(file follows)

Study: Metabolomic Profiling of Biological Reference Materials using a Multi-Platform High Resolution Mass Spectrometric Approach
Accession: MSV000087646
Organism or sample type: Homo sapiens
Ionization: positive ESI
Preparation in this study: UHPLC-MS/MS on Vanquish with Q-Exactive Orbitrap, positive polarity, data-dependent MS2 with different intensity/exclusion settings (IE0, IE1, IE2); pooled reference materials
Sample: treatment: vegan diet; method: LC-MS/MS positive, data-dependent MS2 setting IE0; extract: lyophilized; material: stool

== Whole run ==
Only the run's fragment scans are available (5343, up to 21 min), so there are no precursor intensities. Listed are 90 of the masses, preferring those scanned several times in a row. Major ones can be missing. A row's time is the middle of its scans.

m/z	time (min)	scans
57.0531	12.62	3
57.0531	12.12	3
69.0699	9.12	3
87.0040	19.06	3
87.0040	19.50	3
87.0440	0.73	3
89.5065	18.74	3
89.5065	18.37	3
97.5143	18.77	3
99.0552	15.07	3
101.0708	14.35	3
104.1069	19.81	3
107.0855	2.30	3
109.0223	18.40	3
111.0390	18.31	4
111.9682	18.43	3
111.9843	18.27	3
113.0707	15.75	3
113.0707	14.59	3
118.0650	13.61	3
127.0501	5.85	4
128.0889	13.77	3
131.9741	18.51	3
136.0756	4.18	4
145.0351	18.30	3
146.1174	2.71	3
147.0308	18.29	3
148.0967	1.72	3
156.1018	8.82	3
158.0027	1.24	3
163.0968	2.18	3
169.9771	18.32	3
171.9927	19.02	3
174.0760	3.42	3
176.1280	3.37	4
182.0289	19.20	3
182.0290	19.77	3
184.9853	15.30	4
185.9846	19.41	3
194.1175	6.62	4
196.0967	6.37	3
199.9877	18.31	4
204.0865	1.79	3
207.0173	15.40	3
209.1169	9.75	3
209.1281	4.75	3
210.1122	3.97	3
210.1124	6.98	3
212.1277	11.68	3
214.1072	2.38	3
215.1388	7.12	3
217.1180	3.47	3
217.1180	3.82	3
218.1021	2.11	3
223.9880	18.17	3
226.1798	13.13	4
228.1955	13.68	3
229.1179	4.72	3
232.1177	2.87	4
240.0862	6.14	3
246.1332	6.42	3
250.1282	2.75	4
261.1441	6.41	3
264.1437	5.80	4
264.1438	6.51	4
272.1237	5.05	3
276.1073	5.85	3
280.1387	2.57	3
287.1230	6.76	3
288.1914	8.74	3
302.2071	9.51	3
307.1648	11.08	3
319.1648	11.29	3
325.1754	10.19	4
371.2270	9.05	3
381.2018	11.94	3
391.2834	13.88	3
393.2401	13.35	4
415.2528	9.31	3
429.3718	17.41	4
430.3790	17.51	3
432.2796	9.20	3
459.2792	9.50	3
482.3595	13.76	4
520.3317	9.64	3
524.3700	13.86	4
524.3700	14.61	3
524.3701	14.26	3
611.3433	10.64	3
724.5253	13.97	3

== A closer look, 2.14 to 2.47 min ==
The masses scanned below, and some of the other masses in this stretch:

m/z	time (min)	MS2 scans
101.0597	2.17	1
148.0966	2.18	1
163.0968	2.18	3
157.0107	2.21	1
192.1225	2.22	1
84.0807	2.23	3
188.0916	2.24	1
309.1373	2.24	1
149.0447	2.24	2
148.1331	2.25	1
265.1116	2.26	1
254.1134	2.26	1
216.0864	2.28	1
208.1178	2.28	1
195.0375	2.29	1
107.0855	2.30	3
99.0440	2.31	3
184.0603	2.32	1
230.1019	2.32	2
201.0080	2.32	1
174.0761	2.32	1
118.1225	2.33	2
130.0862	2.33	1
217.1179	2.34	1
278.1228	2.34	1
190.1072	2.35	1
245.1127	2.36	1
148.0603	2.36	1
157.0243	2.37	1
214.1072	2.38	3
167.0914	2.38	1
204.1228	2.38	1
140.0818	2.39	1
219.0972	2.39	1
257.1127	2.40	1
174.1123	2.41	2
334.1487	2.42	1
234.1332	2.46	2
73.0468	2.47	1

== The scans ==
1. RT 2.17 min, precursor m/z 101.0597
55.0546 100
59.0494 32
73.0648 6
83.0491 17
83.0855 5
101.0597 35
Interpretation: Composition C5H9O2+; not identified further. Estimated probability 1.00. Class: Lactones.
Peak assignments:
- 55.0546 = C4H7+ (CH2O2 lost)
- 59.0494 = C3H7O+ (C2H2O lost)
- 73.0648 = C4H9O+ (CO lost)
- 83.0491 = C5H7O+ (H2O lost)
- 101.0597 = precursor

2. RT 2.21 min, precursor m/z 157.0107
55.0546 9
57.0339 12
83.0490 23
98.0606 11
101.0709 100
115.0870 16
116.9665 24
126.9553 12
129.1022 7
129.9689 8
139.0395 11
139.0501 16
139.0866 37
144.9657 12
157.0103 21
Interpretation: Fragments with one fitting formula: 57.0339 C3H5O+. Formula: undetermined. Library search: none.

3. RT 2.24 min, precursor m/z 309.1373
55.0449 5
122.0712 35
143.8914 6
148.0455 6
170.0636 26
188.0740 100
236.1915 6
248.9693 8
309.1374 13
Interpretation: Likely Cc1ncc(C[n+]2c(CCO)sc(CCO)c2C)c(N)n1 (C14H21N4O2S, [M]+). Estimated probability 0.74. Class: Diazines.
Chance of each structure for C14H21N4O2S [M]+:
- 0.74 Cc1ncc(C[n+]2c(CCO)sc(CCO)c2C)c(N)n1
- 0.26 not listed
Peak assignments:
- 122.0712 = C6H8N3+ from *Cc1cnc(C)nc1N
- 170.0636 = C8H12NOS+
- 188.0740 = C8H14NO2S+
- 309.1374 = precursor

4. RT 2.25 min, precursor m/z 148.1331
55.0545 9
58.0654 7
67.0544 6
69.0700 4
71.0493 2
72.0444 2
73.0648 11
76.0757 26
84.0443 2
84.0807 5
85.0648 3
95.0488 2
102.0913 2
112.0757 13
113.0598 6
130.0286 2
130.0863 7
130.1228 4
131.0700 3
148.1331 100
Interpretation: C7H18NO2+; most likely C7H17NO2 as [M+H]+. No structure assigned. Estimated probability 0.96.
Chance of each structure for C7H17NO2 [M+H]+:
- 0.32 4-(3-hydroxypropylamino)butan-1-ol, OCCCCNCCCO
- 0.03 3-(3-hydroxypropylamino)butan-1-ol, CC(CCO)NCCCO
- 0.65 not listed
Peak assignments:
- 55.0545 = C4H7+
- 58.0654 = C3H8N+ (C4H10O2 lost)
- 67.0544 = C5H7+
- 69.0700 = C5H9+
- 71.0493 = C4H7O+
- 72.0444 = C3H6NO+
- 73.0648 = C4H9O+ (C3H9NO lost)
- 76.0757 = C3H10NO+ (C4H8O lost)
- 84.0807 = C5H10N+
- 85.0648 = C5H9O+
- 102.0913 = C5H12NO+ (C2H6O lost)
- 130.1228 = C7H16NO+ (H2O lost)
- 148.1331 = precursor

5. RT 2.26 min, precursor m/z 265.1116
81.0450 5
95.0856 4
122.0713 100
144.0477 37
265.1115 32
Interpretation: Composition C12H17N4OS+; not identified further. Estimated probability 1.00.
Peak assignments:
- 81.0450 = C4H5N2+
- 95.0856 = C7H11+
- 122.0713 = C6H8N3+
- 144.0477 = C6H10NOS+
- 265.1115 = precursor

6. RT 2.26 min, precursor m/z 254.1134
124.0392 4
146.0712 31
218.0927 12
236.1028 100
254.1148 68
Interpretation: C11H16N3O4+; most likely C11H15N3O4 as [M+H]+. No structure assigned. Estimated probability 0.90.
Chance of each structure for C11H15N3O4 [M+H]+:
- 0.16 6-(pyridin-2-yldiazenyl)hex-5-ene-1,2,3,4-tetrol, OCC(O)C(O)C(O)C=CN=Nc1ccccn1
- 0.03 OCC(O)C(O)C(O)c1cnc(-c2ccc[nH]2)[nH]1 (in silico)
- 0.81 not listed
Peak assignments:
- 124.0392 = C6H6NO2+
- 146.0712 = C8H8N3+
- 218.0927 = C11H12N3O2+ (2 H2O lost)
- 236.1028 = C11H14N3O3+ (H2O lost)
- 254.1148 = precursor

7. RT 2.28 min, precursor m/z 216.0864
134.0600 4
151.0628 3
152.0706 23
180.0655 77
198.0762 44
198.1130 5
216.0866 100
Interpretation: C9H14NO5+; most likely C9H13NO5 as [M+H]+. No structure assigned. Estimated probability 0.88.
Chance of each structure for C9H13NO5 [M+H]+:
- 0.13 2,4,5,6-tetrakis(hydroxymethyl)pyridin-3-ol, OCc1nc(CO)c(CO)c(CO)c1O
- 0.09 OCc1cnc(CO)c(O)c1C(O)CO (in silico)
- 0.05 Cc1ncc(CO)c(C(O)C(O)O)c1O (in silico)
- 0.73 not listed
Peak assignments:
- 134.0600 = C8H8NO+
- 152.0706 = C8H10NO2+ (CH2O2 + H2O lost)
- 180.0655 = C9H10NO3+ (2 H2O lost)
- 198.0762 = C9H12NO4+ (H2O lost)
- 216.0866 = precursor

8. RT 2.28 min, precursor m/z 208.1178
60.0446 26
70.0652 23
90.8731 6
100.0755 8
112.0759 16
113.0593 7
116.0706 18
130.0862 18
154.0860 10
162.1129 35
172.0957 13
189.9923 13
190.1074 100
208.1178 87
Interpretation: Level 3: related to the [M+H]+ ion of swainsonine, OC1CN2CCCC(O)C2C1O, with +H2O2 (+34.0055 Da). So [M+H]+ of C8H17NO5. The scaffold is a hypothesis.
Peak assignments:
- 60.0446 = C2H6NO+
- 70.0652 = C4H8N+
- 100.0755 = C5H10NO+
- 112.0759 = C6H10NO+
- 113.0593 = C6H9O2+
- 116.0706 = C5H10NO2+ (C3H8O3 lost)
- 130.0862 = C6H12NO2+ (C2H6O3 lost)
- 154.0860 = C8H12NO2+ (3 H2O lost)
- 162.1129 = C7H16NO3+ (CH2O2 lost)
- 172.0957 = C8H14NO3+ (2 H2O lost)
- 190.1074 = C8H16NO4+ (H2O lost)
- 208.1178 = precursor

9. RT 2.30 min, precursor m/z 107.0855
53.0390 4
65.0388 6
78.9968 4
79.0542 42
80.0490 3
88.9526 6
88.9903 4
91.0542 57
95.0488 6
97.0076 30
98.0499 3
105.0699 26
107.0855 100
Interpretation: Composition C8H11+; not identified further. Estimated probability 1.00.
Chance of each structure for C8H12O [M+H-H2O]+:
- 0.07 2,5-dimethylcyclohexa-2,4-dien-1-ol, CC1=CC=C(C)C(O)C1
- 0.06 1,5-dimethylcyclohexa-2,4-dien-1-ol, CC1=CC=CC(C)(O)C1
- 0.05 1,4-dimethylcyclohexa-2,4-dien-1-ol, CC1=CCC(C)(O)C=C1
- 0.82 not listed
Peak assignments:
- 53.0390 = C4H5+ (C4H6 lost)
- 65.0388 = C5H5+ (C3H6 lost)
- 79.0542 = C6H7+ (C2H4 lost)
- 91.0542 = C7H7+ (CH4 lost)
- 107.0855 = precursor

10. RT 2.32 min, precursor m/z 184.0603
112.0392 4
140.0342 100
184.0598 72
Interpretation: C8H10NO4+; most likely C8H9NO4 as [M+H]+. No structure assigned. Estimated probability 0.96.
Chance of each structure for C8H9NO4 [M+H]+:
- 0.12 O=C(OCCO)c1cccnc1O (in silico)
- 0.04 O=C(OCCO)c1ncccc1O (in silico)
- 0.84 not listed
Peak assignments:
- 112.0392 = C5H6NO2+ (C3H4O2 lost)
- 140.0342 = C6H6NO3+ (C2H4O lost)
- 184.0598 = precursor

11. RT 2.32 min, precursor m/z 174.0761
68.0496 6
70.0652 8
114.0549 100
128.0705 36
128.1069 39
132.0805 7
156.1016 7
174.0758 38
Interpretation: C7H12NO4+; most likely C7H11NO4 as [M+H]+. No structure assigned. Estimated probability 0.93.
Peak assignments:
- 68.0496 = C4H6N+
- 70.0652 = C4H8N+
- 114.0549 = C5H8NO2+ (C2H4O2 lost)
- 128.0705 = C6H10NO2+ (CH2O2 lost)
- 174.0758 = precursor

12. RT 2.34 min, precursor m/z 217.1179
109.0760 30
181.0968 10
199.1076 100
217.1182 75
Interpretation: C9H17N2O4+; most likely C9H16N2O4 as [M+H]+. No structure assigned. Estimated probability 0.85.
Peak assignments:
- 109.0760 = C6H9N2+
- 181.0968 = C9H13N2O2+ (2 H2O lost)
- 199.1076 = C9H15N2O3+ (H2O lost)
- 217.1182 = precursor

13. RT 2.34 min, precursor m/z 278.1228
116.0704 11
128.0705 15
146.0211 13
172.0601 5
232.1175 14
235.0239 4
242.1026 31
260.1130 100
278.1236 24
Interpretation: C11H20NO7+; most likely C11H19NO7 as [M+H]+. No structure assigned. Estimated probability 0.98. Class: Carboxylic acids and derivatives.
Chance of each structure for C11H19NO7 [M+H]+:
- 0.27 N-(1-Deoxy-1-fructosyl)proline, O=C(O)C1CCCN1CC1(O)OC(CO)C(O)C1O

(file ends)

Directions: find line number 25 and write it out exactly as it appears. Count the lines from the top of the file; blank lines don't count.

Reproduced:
111.9682	18.43	3